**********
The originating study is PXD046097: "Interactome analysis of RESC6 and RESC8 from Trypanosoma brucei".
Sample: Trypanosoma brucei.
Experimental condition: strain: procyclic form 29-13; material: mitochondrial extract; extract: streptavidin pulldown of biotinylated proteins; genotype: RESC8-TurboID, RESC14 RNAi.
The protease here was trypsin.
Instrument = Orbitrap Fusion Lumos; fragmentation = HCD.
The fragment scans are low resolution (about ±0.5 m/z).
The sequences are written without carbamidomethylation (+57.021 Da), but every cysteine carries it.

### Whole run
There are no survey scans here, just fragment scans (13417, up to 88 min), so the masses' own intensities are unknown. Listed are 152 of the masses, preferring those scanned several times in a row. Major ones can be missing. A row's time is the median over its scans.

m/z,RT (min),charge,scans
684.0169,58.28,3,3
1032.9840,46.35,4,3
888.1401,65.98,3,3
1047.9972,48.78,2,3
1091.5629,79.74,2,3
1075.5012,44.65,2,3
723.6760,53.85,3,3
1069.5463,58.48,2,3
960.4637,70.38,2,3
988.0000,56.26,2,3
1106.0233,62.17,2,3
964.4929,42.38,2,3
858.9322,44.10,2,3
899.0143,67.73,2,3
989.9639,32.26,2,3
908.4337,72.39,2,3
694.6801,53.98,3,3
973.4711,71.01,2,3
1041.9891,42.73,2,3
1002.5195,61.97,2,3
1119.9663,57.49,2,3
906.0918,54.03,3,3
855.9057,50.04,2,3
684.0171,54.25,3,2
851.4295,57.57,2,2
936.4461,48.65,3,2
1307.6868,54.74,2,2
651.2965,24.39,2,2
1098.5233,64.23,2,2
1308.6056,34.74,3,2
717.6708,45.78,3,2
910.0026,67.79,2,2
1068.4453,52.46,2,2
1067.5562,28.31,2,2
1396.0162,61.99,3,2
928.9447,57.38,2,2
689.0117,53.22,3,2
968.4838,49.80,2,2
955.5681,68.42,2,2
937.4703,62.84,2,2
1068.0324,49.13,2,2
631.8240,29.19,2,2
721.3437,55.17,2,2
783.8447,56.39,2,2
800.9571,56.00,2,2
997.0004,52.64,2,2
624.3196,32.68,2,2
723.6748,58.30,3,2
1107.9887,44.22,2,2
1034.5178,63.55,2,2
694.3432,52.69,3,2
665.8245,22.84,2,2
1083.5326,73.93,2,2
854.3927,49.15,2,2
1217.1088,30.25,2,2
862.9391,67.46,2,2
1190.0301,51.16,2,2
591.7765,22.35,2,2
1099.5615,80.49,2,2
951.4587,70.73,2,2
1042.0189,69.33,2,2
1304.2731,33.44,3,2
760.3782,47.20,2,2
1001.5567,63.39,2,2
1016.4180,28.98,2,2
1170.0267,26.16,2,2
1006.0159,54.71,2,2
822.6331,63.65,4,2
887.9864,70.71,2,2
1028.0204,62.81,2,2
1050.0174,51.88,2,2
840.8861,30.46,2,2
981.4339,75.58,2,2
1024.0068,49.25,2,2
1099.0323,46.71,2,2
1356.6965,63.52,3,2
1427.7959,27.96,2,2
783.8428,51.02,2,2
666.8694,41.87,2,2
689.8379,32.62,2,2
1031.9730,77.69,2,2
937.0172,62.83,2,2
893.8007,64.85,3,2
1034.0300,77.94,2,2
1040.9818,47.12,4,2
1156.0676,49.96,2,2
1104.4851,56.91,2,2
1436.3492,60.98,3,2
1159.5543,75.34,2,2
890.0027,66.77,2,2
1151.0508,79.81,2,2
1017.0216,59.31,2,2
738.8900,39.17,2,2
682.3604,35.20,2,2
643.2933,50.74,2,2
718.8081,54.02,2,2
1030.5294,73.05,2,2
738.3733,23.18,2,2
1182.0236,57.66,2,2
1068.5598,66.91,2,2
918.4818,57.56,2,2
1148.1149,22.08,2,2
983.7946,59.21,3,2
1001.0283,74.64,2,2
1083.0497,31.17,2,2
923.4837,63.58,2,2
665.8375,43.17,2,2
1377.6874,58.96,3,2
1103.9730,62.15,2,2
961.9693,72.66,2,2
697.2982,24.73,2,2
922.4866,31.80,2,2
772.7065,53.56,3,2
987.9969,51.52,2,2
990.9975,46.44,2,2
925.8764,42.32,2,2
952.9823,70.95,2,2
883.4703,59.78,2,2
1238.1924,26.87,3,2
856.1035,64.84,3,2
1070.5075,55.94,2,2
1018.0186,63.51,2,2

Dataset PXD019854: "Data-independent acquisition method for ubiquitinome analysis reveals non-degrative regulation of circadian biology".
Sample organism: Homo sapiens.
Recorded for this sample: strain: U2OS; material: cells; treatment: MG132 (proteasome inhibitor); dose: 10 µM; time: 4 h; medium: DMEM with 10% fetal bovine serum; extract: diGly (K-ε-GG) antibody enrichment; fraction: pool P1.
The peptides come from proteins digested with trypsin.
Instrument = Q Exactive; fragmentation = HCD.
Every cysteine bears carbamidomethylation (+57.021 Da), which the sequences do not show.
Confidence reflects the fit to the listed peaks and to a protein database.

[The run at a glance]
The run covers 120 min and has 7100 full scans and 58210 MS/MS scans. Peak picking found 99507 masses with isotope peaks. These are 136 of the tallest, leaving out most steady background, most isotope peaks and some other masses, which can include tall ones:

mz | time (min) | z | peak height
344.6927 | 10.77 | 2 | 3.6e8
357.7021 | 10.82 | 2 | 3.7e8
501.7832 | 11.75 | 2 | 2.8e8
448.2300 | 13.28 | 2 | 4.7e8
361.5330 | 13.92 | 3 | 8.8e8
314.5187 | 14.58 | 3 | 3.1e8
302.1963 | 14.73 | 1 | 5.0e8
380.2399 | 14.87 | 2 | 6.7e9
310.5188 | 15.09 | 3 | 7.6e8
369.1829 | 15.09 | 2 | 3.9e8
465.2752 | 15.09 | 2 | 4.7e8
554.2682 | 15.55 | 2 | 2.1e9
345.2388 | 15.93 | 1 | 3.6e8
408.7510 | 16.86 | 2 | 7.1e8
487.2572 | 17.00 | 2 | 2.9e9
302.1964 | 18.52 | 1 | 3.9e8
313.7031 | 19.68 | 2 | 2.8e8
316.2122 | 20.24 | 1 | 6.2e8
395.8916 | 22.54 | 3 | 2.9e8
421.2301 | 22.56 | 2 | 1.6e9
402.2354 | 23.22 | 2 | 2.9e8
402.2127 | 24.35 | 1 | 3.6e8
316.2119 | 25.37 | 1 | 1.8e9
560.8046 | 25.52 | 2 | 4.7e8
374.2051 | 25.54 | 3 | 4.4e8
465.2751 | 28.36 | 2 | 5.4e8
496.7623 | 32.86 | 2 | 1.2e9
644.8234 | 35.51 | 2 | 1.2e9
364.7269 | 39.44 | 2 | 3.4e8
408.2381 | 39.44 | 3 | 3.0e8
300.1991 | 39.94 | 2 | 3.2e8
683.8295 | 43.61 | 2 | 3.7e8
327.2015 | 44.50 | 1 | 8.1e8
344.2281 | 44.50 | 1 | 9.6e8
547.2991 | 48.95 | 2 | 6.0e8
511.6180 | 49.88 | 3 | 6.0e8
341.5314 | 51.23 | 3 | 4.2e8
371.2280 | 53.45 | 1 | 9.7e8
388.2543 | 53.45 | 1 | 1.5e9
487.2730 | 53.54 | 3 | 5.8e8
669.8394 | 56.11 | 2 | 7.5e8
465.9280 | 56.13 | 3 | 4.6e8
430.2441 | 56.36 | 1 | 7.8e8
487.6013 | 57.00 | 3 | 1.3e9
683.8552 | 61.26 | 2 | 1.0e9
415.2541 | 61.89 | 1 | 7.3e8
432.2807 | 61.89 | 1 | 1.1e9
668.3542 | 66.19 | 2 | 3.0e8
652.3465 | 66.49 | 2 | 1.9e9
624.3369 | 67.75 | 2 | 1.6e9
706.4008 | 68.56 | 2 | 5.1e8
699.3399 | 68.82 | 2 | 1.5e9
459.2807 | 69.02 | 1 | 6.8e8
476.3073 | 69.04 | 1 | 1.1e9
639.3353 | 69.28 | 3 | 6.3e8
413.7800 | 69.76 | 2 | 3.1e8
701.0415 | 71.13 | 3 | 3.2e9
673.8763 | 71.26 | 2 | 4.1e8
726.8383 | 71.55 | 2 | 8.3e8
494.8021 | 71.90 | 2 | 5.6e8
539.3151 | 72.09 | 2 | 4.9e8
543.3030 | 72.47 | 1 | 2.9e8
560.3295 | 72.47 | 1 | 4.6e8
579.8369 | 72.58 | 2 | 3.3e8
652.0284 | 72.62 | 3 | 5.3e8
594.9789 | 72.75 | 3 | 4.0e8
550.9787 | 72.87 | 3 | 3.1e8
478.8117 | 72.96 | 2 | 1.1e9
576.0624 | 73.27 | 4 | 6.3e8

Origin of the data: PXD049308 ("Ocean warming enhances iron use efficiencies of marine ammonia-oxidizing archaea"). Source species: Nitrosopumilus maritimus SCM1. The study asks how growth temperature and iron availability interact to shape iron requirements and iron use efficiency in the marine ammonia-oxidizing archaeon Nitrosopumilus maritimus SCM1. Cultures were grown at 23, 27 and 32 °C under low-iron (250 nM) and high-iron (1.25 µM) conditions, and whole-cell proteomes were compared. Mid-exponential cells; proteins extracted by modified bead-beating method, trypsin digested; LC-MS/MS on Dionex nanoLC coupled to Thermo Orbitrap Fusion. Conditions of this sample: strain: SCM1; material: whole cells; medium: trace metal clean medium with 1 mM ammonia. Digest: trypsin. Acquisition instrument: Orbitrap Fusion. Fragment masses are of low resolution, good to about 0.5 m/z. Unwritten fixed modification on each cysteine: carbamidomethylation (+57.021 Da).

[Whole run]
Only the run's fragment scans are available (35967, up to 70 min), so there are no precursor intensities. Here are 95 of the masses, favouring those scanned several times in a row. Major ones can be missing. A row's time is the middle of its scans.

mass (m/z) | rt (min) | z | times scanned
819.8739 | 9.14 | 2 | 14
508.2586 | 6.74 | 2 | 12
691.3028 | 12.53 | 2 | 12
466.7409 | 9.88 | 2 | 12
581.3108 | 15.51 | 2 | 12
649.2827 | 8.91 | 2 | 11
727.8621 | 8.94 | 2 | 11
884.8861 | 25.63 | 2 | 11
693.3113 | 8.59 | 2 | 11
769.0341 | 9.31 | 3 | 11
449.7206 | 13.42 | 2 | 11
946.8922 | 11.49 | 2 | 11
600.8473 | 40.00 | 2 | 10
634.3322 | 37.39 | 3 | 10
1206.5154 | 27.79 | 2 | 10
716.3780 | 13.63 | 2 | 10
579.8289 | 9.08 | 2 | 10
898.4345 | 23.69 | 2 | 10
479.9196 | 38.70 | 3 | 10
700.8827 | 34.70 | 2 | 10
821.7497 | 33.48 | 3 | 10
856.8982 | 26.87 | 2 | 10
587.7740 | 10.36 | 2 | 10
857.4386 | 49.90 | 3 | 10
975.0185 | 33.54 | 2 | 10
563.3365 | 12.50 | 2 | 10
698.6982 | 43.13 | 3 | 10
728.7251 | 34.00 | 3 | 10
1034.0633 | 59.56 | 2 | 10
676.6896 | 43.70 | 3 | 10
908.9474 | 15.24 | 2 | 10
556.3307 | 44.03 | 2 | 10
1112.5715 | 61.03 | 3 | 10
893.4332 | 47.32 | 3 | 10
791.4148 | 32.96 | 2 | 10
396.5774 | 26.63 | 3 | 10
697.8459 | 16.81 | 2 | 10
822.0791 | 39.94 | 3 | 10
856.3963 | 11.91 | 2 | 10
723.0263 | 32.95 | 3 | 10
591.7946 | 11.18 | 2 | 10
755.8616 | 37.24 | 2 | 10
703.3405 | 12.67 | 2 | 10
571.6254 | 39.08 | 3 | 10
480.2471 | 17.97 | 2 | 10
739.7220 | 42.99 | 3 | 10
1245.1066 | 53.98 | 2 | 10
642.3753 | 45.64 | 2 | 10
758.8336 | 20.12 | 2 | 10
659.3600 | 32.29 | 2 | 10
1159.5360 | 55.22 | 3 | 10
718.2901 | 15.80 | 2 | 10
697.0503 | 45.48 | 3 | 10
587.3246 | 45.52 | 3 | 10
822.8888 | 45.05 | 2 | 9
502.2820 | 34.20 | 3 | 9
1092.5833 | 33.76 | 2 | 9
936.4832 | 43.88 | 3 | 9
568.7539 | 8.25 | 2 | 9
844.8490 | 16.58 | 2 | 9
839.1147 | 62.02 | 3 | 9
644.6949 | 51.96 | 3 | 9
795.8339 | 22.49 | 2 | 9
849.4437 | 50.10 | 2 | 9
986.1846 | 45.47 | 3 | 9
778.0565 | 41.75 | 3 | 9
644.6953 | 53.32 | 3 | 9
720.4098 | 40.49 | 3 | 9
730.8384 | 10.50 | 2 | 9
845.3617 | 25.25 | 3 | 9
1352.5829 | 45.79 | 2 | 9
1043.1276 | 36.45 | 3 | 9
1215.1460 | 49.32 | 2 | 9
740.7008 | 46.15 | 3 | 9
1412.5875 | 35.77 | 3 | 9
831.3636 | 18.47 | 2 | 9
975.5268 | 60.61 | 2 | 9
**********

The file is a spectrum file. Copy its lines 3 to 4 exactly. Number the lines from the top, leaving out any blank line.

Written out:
Experimental condition: strain: procyclic form 29-13; material: mitochondrial extract; extract: streptavidin pulldown of biotinylated proteins; genotype: RESC8-TurboID, RESC14 RNAi.
The protease here was trypsin.